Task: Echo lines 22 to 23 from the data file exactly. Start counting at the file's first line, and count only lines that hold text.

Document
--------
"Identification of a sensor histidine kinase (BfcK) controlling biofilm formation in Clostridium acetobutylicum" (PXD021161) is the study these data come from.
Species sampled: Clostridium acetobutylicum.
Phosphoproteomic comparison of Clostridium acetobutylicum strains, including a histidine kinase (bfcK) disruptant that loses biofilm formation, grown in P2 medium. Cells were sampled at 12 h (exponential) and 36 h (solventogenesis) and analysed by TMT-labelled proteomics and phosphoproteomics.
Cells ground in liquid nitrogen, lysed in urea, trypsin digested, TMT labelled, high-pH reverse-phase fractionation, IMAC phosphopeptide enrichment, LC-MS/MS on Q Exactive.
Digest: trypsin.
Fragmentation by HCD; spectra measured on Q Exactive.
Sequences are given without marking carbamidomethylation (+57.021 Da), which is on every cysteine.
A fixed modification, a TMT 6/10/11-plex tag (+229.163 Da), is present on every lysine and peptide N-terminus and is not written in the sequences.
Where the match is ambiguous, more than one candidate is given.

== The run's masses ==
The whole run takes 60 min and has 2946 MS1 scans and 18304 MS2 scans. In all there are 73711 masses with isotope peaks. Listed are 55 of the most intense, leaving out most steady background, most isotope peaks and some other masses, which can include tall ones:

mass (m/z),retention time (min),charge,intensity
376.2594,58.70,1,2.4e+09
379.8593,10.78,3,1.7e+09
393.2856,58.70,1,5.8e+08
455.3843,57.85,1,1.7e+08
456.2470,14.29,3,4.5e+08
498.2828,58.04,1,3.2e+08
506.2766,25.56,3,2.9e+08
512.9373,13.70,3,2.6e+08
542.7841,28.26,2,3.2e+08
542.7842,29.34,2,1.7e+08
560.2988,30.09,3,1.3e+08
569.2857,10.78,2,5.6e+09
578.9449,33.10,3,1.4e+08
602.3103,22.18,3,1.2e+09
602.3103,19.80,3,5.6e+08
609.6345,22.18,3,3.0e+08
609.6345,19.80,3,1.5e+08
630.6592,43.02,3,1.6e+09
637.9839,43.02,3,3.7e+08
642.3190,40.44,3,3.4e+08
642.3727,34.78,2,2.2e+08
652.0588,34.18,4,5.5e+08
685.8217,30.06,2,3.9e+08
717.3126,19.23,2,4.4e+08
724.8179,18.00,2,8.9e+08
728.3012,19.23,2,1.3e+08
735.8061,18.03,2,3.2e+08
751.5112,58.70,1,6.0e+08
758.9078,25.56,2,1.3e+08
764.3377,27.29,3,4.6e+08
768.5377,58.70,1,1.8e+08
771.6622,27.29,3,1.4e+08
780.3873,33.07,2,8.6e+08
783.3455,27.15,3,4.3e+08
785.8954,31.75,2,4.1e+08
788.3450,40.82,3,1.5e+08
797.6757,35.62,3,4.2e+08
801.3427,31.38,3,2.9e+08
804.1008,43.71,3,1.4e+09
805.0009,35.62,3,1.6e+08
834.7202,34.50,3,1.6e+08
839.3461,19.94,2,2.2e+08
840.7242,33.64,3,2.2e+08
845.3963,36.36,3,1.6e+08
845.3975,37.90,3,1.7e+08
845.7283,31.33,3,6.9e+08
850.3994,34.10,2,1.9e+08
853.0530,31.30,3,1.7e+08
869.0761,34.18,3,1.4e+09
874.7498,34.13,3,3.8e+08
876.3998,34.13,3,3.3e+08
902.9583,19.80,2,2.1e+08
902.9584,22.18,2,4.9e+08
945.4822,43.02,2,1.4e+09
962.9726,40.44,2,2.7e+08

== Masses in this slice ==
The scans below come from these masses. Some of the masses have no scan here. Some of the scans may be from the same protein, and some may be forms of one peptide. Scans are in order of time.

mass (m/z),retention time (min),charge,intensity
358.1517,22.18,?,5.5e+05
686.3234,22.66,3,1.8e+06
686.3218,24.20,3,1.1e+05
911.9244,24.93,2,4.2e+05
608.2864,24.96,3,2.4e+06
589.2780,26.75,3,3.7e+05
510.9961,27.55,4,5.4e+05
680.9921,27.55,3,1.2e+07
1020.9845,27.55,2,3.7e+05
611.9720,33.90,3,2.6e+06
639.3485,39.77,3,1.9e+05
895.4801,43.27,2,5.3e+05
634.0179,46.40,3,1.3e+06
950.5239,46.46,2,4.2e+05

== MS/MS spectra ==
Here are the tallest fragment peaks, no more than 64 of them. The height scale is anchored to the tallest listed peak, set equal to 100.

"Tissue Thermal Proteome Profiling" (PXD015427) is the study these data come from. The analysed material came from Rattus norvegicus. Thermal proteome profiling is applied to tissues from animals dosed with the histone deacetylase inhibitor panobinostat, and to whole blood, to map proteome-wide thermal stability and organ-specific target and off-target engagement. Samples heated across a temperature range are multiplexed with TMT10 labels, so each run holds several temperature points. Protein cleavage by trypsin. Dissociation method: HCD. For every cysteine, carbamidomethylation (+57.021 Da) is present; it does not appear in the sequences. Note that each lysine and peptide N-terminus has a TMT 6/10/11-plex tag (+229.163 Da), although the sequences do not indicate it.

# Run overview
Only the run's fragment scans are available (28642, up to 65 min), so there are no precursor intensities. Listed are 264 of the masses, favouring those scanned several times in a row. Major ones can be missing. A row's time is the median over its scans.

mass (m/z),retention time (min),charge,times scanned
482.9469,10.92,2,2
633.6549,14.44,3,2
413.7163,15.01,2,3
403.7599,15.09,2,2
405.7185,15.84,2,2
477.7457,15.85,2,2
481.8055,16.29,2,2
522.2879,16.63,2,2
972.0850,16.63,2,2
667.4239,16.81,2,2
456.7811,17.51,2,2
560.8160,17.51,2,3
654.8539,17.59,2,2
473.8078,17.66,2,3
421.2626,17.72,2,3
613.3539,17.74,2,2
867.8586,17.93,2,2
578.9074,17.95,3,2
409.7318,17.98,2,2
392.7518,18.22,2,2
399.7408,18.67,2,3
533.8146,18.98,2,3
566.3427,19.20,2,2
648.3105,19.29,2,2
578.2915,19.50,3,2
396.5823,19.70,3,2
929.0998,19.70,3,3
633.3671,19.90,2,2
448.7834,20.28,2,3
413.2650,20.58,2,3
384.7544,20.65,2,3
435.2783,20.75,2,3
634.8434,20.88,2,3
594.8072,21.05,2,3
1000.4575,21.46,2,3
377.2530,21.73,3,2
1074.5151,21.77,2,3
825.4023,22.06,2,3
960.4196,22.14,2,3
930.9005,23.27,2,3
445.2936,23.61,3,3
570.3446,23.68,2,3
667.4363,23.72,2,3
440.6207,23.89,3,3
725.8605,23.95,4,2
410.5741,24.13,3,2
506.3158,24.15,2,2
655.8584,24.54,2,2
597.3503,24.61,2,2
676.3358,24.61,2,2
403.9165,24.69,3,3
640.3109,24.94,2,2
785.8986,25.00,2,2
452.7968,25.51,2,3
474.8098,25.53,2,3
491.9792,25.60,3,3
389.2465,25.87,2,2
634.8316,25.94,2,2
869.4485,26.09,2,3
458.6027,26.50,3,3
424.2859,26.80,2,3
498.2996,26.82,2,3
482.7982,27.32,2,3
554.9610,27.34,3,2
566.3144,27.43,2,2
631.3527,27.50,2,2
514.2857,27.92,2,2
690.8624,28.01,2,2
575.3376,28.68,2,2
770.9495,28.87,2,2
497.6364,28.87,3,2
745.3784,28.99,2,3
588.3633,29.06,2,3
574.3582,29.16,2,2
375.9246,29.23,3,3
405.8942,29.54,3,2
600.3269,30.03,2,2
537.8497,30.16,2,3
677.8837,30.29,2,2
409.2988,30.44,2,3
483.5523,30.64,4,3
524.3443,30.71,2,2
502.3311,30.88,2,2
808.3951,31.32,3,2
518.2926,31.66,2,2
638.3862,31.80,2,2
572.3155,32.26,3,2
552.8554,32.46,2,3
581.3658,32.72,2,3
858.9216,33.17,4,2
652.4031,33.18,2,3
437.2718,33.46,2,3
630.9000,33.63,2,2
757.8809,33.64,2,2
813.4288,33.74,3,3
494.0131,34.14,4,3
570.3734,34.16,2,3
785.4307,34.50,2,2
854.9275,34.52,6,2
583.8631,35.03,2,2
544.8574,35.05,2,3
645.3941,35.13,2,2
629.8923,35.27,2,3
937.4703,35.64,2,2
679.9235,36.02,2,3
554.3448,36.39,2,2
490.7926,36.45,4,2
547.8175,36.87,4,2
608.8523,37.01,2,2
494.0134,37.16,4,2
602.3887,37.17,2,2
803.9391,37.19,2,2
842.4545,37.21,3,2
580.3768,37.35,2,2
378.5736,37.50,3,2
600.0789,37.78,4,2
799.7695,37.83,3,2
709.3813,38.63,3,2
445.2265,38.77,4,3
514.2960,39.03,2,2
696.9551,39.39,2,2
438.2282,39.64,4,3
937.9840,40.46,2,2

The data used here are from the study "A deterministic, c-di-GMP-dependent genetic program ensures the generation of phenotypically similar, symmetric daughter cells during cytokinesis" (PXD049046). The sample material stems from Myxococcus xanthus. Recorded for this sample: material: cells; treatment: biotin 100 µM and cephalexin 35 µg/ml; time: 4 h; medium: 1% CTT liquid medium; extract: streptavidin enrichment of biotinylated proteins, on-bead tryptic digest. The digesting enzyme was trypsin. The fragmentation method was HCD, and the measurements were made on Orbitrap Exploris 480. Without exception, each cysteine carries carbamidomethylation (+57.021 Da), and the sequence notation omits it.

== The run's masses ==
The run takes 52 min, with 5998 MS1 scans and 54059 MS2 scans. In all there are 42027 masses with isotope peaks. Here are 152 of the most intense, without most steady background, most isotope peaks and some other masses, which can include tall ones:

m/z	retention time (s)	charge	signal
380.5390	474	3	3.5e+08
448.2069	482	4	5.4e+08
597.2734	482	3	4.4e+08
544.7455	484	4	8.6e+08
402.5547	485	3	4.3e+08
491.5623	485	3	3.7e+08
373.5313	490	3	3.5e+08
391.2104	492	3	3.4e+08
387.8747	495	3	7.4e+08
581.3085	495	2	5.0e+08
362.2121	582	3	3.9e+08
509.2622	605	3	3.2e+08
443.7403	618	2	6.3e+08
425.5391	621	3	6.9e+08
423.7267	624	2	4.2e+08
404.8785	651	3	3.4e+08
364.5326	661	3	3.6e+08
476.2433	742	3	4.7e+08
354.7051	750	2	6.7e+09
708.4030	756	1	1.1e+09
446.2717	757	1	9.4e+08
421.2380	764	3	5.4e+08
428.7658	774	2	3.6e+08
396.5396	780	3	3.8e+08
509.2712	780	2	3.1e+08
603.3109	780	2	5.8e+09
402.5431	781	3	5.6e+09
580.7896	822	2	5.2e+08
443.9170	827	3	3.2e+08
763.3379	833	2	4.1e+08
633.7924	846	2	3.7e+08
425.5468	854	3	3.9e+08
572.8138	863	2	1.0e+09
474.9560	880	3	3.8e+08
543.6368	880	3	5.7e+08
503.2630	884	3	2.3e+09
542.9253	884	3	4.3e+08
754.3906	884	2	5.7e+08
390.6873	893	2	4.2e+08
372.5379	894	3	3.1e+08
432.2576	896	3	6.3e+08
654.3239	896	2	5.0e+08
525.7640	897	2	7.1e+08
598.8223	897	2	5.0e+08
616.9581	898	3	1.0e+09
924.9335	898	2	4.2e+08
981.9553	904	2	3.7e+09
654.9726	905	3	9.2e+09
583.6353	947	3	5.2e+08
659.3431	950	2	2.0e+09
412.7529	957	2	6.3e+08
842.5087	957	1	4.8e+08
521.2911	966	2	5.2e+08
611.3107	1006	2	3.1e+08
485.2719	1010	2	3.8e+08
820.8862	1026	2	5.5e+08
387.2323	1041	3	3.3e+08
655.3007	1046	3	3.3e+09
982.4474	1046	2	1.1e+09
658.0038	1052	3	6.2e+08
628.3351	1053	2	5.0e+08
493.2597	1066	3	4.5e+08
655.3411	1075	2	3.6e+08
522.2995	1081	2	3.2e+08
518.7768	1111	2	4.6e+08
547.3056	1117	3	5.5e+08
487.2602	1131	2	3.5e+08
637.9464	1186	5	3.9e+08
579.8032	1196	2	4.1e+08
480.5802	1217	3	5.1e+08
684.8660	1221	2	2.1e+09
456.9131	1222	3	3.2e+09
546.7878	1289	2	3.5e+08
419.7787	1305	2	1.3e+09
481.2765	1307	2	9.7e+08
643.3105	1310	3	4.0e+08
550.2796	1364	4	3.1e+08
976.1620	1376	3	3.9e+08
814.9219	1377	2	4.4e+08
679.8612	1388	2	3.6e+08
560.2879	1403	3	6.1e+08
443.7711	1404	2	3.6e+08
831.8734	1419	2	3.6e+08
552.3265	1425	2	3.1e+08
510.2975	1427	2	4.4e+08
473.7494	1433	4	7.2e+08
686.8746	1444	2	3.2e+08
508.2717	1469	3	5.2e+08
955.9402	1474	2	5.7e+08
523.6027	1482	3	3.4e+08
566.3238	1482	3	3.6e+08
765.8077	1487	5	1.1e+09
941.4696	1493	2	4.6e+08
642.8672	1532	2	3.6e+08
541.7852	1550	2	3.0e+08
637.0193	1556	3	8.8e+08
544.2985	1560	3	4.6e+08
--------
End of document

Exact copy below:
542.7842,29.34,2,1.7e+08
560.2988,30.09,3,1.3e+08